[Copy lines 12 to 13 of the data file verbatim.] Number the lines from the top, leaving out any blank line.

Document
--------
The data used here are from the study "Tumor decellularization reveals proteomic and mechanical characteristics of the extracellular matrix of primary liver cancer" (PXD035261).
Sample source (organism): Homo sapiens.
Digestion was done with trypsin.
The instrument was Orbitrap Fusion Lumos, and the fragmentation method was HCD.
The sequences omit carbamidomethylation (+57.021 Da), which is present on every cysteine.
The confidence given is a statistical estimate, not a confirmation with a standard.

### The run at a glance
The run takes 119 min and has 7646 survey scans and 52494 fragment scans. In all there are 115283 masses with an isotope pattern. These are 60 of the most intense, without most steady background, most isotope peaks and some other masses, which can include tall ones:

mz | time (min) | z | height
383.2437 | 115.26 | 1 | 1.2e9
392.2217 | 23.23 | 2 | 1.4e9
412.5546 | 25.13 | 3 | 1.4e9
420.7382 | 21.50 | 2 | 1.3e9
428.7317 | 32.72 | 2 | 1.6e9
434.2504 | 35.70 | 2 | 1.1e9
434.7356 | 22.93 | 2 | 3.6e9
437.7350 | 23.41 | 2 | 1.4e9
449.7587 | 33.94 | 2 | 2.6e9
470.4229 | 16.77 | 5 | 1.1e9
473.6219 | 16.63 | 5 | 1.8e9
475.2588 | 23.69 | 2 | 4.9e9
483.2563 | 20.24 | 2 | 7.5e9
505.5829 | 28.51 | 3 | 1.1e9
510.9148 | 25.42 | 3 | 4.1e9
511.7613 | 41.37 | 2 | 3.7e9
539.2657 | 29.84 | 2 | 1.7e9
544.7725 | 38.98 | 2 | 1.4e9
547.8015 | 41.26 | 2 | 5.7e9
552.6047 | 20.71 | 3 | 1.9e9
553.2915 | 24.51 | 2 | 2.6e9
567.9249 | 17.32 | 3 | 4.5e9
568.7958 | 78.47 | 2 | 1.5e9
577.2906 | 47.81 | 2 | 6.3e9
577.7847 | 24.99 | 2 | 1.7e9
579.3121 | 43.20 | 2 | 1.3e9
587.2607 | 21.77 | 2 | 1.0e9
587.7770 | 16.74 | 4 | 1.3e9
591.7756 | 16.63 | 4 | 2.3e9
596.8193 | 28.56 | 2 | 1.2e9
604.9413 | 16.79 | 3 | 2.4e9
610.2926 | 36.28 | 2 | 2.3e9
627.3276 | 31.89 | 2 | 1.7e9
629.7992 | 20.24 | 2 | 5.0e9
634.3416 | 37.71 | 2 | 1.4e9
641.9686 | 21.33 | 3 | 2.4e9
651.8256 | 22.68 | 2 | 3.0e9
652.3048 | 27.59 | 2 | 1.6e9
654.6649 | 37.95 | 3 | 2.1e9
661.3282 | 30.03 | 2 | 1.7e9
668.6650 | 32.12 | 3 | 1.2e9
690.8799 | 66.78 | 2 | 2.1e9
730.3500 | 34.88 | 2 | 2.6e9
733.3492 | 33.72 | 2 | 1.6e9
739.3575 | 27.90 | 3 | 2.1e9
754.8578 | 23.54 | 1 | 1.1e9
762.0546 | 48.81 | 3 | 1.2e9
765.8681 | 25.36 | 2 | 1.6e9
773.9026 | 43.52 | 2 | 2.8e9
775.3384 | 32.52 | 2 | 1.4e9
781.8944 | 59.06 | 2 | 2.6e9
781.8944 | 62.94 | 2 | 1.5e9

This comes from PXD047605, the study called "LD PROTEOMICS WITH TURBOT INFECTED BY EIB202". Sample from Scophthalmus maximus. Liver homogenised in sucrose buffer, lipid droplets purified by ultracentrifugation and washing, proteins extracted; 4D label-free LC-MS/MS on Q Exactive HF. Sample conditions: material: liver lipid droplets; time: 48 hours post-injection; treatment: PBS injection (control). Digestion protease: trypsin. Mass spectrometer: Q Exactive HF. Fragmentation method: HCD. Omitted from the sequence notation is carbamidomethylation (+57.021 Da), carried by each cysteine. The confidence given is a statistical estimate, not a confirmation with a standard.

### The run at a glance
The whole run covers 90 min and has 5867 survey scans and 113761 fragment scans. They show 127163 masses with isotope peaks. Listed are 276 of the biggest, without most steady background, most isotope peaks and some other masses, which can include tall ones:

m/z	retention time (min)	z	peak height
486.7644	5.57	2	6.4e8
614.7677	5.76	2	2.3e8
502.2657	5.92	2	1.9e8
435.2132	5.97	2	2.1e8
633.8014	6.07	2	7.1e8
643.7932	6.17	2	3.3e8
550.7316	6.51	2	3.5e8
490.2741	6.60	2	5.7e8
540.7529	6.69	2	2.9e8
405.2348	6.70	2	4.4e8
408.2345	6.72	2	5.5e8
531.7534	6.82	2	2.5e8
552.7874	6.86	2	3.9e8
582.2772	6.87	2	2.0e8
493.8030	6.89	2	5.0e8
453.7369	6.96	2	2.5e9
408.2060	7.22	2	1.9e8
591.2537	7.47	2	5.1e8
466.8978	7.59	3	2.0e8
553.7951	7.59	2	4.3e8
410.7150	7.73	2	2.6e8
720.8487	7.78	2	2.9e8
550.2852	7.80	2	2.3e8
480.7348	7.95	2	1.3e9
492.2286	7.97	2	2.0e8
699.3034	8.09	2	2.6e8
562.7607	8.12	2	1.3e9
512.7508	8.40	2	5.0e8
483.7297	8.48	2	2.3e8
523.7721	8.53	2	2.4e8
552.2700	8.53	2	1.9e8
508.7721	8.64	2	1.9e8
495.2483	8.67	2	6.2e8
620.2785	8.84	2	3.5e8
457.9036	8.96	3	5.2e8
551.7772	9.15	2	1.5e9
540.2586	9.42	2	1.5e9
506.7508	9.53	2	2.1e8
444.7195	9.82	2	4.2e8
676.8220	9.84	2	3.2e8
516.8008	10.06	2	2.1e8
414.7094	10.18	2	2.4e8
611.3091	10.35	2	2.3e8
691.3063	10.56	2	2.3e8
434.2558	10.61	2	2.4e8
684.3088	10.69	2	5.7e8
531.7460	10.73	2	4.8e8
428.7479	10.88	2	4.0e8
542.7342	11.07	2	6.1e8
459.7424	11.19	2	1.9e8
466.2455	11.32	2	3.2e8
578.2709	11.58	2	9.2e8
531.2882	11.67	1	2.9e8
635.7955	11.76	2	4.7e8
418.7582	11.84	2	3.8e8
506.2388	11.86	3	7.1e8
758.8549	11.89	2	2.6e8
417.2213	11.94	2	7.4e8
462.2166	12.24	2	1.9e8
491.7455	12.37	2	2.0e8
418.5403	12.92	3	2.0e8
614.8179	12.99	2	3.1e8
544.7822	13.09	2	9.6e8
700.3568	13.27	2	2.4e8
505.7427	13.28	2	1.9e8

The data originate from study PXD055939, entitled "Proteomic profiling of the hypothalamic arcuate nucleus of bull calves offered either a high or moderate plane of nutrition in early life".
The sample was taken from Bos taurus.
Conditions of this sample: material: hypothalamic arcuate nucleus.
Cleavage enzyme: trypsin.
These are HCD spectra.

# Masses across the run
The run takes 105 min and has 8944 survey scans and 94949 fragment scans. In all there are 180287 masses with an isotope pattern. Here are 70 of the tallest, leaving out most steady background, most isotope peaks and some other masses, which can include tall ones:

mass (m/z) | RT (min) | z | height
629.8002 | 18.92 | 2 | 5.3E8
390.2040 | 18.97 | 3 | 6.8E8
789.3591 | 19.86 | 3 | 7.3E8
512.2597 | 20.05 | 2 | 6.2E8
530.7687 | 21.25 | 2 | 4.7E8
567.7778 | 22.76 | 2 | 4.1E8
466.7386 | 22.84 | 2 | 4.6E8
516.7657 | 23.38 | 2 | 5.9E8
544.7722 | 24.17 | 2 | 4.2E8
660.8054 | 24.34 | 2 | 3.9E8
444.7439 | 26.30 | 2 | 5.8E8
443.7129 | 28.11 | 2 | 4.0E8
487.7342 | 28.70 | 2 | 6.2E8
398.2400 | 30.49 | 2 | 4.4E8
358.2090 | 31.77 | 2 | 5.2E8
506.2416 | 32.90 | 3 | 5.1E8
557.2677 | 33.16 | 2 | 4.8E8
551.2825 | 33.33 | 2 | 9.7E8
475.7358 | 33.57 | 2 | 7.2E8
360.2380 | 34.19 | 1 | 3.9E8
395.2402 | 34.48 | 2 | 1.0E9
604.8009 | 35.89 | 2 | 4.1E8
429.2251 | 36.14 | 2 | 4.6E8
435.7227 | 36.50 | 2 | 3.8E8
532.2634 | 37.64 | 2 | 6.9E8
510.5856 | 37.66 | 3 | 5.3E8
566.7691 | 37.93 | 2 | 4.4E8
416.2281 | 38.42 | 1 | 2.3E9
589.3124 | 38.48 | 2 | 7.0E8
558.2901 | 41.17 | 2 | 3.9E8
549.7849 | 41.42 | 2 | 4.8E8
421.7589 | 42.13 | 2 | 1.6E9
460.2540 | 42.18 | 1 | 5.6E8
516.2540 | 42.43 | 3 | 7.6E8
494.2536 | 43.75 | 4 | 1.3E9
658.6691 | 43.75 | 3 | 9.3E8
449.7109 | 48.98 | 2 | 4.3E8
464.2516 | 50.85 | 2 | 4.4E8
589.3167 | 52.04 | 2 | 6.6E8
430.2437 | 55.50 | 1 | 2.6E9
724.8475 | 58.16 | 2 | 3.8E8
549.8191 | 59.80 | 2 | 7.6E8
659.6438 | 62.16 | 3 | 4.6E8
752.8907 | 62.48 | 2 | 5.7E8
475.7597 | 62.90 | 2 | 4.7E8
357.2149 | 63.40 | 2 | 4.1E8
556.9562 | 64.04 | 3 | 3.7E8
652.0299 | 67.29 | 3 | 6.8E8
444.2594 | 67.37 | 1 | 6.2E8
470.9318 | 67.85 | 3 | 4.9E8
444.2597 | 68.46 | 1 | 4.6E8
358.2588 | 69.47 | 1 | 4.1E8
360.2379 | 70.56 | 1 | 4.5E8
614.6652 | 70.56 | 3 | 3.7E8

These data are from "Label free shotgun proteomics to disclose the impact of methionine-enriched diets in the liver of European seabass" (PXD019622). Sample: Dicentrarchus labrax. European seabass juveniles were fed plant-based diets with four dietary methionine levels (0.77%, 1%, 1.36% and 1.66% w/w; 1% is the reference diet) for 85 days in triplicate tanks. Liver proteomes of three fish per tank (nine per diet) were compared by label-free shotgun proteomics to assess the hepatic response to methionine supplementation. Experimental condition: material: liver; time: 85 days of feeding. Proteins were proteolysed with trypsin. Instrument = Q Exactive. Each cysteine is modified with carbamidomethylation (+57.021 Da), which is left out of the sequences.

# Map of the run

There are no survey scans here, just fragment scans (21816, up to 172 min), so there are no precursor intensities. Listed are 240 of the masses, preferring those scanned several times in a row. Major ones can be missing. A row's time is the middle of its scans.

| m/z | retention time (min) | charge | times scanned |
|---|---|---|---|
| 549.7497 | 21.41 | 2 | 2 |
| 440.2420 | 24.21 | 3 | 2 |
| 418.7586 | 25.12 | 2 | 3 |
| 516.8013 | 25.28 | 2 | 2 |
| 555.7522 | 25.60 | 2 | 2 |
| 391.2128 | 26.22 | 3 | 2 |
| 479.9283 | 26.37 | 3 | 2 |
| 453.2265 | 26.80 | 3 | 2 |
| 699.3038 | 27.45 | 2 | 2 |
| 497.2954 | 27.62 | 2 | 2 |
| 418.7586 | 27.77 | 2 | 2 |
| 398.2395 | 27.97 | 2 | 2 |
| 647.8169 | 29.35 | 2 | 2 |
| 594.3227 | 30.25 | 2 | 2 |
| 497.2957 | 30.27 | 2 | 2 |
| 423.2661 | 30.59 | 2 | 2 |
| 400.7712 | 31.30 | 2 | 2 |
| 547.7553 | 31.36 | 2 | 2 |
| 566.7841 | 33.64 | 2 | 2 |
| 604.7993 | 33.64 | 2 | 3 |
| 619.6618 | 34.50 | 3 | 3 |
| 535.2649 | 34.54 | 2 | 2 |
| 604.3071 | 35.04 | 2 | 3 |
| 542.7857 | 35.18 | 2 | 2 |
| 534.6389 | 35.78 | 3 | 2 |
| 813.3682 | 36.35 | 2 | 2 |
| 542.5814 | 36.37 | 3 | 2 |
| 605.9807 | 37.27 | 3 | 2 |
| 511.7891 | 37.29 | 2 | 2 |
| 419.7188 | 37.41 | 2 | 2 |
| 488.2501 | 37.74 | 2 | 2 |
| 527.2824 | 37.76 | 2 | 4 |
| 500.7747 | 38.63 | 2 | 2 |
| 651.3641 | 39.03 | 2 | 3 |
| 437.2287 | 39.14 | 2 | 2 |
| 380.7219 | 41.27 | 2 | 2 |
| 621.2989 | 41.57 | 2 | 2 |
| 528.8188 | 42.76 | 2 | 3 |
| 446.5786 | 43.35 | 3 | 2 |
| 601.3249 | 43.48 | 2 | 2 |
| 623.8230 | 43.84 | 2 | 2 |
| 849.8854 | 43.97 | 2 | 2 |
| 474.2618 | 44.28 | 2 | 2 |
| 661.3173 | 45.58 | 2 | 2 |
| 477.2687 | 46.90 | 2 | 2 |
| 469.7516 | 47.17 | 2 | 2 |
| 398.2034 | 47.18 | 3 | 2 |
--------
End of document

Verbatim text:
412.5546 | 25.13 | 3 | 1.4e9
420.7382 | 21.50 | 2 | 1.3e9